– Jane Sutton, retired professor at Penn State York, wrote a story about a pioneering women’s rights activist, Frances Wright, in the first Journal of York County Heritage in 2010. She bookended that effort in the Journal in 2020 when she wrote a piece about opposition to the suffrage movement in 1915.

– Retired Lt. Col. Sandra L. Kearse-Stockton released her memoir, “480 Codorus Street,” this fall. Her work tells the story of her girlhood home in York’s Codorus Street neighborhood and then on to her career as a military nurse and officer.

 – Rebecca Anstine, a respected community resource in genealogy, spreads her family history knowledge in her writing and presentations. She has written a Journal of York County Heritage article on Green Circle founder Gladys Rawlins and several other journal articles about Black cemeteries and Civil War veterans.

Myra “Neicy” DeShields-Moulton is a popular speaker on African American family history topics in York County and beyond. She has been tracing her multicultural ancestors for more than 20 years and speaks about the genealogical tools she uses in her work.

– Lloyd, Joan Concilio and Jamie Kinsley write about all aspects of county history. Their collective work in searchable form counts in the thousands of posts on Lloyd, for example, has written extensively about Gamble and other suffragists. Kinsley is my partner in a new digital site,, whose topics include issues facing county women in history.

– Ophelia Chambliss unveiled an exhibit “Hidden Figures” in 2018, and most of those art pieces are on display at York College’s Center for Community Engagement. That exhibit and other pieces in her expansive portfolio explore women in history and the present.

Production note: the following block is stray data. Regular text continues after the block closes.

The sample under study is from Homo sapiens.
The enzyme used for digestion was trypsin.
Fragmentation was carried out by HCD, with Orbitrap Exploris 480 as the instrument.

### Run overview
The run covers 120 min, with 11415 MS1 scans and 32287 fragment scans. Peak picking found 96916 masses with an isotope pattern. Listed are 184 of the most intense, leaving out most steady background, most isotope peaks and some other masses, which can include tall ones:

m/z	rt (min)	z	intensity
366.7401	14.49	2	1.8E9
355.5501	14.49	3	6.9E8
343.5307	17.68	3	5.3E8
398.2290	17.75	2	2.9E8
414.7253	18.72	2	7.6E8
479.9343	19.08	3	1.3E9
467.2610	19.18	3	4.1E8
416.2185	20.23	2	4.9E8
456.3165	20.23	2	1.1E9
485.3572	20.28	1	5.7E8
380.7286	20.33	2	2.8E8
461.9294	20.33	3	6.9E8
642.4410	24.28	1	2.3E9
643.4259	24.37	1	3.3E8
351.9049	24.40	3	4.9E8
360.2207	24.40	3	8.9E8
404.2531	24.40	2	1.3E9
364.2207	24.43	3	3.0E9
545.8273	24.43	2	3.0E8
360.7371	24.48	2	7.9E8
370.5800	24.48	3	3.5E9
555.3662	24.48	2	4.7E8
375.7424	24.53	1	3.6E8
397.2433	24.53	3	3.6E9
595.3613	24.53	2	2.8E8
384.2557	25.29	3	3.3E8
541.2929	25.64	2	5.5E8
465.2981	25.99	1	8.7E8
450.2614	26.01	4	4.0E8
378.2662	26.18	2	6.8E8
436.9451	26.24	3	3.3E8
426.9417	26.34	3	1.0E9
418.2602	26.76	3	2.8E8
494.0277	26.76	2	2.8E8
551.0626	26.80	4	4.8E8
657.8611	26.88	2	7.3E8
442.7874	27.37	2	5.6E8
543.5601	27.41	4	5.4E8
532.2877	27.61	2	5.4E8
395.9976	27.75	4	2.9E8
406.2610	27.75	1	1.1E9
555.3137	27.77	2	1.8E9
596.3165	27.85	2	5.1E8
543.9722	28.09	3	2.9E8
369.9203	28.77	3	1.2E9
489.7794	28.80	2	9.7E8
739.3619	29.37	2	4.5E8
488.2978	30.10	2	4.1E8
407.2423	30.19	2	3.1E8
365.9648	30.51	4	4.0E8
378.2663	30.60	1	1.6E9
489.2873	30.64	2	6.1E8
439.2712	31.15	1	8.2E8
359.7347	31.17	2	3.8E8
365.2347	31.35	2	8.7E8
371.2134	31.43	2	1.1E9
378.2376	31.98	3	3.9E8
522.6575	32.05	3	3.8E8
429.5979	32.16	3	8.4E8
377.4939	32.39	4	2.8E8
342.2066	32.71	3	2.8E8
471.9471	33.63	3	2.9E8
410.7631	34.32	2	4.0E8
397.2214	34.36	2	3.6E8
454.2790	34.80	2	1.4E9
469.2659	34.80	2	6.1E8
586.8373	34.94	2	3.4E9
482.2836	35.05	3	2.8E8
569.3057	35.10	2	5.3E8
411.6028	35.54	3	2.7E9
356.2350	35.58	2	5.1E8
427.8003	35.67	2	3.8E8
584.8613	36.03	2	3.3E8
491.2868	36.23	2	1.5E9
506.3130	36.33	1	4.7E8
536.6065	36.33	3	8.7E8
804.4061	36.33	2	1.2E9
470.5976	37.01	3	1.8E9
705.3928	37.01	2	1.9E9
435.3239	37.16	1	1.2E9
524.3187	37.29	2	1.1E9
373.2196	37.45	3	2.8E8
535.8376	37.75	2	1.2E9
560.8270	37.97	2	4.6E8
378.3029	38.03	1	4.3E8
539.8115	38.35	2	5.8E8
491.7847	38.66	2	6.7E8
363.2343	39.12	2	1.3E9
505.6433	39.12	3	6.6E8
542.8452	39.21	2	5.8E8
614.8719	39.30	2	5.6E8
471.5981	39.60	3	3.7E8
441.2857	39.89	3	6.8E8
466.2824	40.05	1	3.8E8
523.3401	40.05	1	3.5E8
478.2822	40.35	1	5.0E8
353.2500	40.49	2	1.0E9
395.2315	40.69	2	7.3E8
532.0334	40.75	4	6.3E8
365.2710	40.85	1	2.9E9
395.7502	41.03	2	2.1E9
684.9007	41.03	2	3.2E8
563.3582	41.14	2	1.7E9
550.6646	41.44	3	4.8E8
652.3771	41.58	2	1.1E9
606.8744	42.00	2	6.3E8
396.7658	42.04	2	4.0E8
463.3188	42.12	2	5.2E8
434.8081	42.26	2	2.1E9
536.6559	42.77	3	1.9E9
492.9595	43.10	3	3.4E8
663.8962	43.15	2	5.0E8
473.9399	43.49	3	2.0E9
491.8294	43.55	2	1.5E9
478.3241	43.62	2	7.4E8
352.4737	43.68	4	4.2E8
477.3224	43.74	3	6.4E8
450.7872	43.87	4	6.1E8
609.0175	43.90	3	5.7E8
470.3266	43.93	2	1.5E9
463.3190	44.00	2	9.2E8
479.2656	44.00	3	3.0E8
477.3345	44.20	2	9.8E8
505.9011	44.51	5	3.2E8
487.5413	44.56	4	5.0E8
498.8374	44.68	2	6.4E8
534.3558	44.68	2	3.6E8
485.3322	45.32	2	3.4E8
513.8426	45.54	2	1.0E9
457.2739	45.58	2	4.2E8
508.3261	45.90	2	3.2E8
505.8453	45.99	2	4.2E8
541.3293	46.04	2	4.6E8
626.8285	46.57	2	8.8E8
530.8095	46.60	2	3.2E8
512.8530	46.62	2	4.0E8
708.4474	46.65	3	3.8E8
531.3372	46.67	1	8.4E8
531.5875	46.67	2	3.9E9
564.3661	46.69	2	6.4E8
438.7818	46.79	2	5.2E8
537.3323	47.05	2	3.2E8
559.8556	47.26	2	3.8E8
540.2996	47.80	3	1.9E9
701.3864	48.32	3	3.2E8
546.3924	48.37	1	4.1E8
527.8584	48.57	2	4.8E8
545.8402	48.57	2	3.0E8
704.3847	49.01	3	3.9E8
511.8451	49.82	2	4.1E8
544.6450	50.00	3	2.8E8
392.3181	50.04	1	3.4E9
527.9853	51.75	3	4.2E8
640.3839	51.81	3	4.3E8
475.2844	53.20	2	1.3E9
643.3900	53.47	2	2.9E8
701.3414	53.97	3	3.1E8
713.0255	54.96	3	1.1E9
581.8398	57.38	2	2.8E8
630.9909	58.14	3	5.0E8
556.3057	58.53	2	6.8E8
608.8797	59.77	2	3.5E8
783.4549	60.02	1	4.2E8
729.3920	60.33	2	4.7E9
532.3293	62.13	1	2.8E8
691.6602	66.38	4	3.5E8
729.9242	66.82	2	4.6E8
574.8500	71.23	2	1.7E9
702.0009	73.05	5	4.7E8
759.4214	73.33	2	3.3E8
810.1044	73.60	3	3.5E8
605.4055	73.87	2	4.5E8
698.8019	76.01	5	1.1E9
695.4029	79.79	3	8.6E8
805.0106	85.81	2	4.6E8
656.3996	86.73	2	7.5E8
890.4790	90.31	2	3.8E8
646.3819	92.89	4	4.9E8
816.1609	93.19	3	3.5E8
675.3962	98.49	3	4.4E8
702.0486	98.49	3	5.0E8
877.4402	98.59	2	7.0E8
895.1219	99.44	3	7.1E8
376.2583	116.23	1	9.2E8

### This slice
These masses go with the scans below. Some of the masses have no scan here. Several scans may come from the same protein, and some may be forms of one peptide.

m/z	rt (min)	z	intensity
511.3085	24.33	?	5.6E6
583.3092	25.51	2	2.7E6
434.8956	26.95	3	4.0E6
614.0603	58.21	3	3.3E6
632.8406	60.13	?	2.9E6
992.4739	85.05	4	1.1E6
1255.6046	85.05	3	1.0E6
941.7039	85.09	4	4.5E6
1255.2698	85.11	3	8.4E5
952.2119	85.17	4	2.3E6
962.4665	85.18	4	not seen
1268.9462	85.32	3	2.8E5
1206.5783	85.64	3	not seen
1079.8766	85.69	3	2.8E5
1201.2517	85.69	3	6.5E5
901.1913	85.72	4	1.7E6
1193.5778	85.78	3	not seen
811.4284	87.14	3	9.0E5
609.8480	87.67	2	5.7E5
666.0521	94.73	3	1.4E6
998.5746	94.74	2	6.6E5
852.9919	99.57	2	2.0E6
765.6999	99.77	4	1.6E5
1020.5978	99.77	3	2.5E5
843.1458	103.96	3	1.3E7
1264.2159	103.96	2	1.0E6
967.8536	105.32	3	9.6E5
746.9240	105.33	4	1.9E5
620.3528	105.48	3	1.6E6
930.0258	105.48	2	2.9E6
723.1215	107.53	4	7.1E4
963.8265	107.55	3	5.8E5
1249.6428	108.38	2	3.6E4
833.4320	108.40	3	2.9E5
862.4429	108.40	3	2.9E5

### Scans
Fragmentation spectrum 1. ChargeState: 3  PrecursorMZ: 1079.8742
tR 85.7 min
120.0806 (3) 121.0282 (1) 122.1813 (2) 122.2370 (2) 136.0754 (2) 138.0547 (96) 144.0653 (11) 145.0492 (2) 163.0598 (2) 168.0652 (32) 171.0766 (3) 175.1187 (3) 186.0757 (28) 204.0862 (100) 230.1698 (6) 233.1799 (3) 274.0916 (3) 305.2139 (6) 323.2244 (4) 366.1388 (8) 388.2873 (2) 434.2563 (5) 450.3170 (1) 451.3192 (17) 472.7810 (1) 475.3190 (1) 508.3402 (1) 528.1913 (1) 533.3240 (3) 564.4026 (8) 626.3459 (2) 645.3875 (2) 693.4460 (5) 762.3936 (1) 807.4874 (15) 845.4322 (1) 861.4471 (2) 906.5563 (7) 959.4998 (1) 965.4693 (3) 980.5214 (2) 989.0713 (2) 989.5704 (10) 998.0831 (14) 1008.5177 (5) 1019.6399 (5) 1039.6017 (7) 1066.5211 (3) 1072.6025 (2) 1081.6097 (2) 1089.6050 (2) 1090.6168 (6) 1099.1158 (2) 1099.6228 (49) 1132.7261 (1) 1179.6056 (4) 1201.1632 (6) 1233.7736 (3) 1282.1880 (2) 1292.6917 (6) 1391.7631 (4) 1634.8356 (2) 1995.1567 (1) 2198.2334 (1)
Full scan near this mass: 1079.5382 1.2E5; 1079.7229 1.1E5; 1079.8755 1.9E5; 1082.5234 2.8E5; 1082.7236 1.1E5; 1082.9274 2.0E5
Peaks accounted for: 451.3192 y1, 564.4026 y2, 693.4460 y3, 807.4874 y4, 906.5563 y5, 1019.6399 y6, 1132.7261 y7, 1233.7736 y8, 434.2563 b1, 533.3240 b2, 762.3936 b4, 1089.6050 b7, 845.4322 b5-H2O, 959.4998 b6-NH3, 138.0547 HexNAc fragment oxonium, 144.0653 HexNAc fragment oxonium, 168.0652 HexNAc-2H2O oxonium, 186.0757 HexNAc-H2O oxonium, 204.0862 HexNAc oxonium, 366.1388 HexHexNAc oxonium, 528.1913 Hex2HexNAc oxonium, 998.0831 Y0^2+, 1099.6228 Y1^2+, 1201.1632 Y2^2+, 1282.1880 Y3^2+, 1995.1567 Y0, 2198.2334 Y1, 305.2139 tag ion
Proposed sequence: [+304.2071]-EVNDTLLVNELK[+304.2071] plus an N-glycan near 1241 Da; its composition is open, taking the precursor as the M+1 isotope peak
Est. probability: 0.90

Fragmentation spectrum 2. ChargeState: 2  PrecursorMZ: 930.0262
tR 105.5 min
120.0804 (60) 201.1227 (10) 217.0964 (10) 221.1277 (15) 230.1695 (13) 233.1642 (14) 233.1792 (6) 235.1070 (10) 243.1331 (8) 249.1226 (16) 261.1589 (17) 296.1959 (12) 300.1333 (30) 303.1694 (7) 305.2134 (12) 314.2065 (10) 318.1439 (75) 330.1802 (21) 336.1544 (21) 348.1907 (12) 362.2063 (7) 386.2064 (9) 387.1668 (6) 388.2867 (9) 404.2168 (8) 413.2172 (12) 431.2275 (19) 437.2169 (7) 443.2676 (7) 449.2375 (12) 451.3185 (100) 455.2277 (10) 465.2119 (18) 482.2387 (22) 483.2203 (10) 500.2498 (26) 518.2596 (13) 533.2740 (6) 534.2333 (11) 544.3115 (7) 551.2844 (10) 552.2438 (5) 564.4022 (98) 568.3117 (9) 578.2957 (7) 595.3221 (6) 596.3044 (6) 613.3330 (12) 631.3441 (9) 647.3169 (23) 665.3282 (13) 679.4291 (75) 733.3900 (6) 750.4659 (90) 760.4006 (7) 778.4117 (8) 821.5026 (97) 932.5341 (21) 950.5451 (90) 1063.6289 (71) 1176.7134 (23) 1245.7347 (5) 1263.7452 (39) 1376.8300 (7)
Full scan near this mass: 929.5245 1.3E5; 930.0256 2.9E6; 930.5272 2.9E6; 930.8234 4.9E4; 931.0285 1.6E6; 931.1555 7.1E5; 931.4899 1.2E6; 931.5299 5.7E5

– This year, Shelby Wormley, with colleague Richard Craighead, exhibited their powerful photo story  “Assemblage: A Photographic Representation of Black Togetherness” at the Center for Community Engagement. A representation of “Assemblage” was displayed at Penn Park, and artwork from the representation became part of a State Museum of Pennsylvania’s “Art of the State” exhibit.

– Two veteran York Daily Record/Sunday News reporters, Kim Strong and Jasmine Vaughn-Hall, among other YDR staffers, regularly write about women. Strong’s 2002 piece about Lillie Belle Allen, slain in the 1969 race riots, is the most authoritative work on Allen’s death. (She wrote a companion piece on police Officer Henry C. Schaad’s death in the riots.)

Vaughn-Hall’s work in 2020 has included perspectives on being part of a family of law enforcement officers and rethinking as a Black woman the prospect of becoming a parent in an era of systemic racism.

Several York County women gained regional and national recognition in 2020 for their community involvement.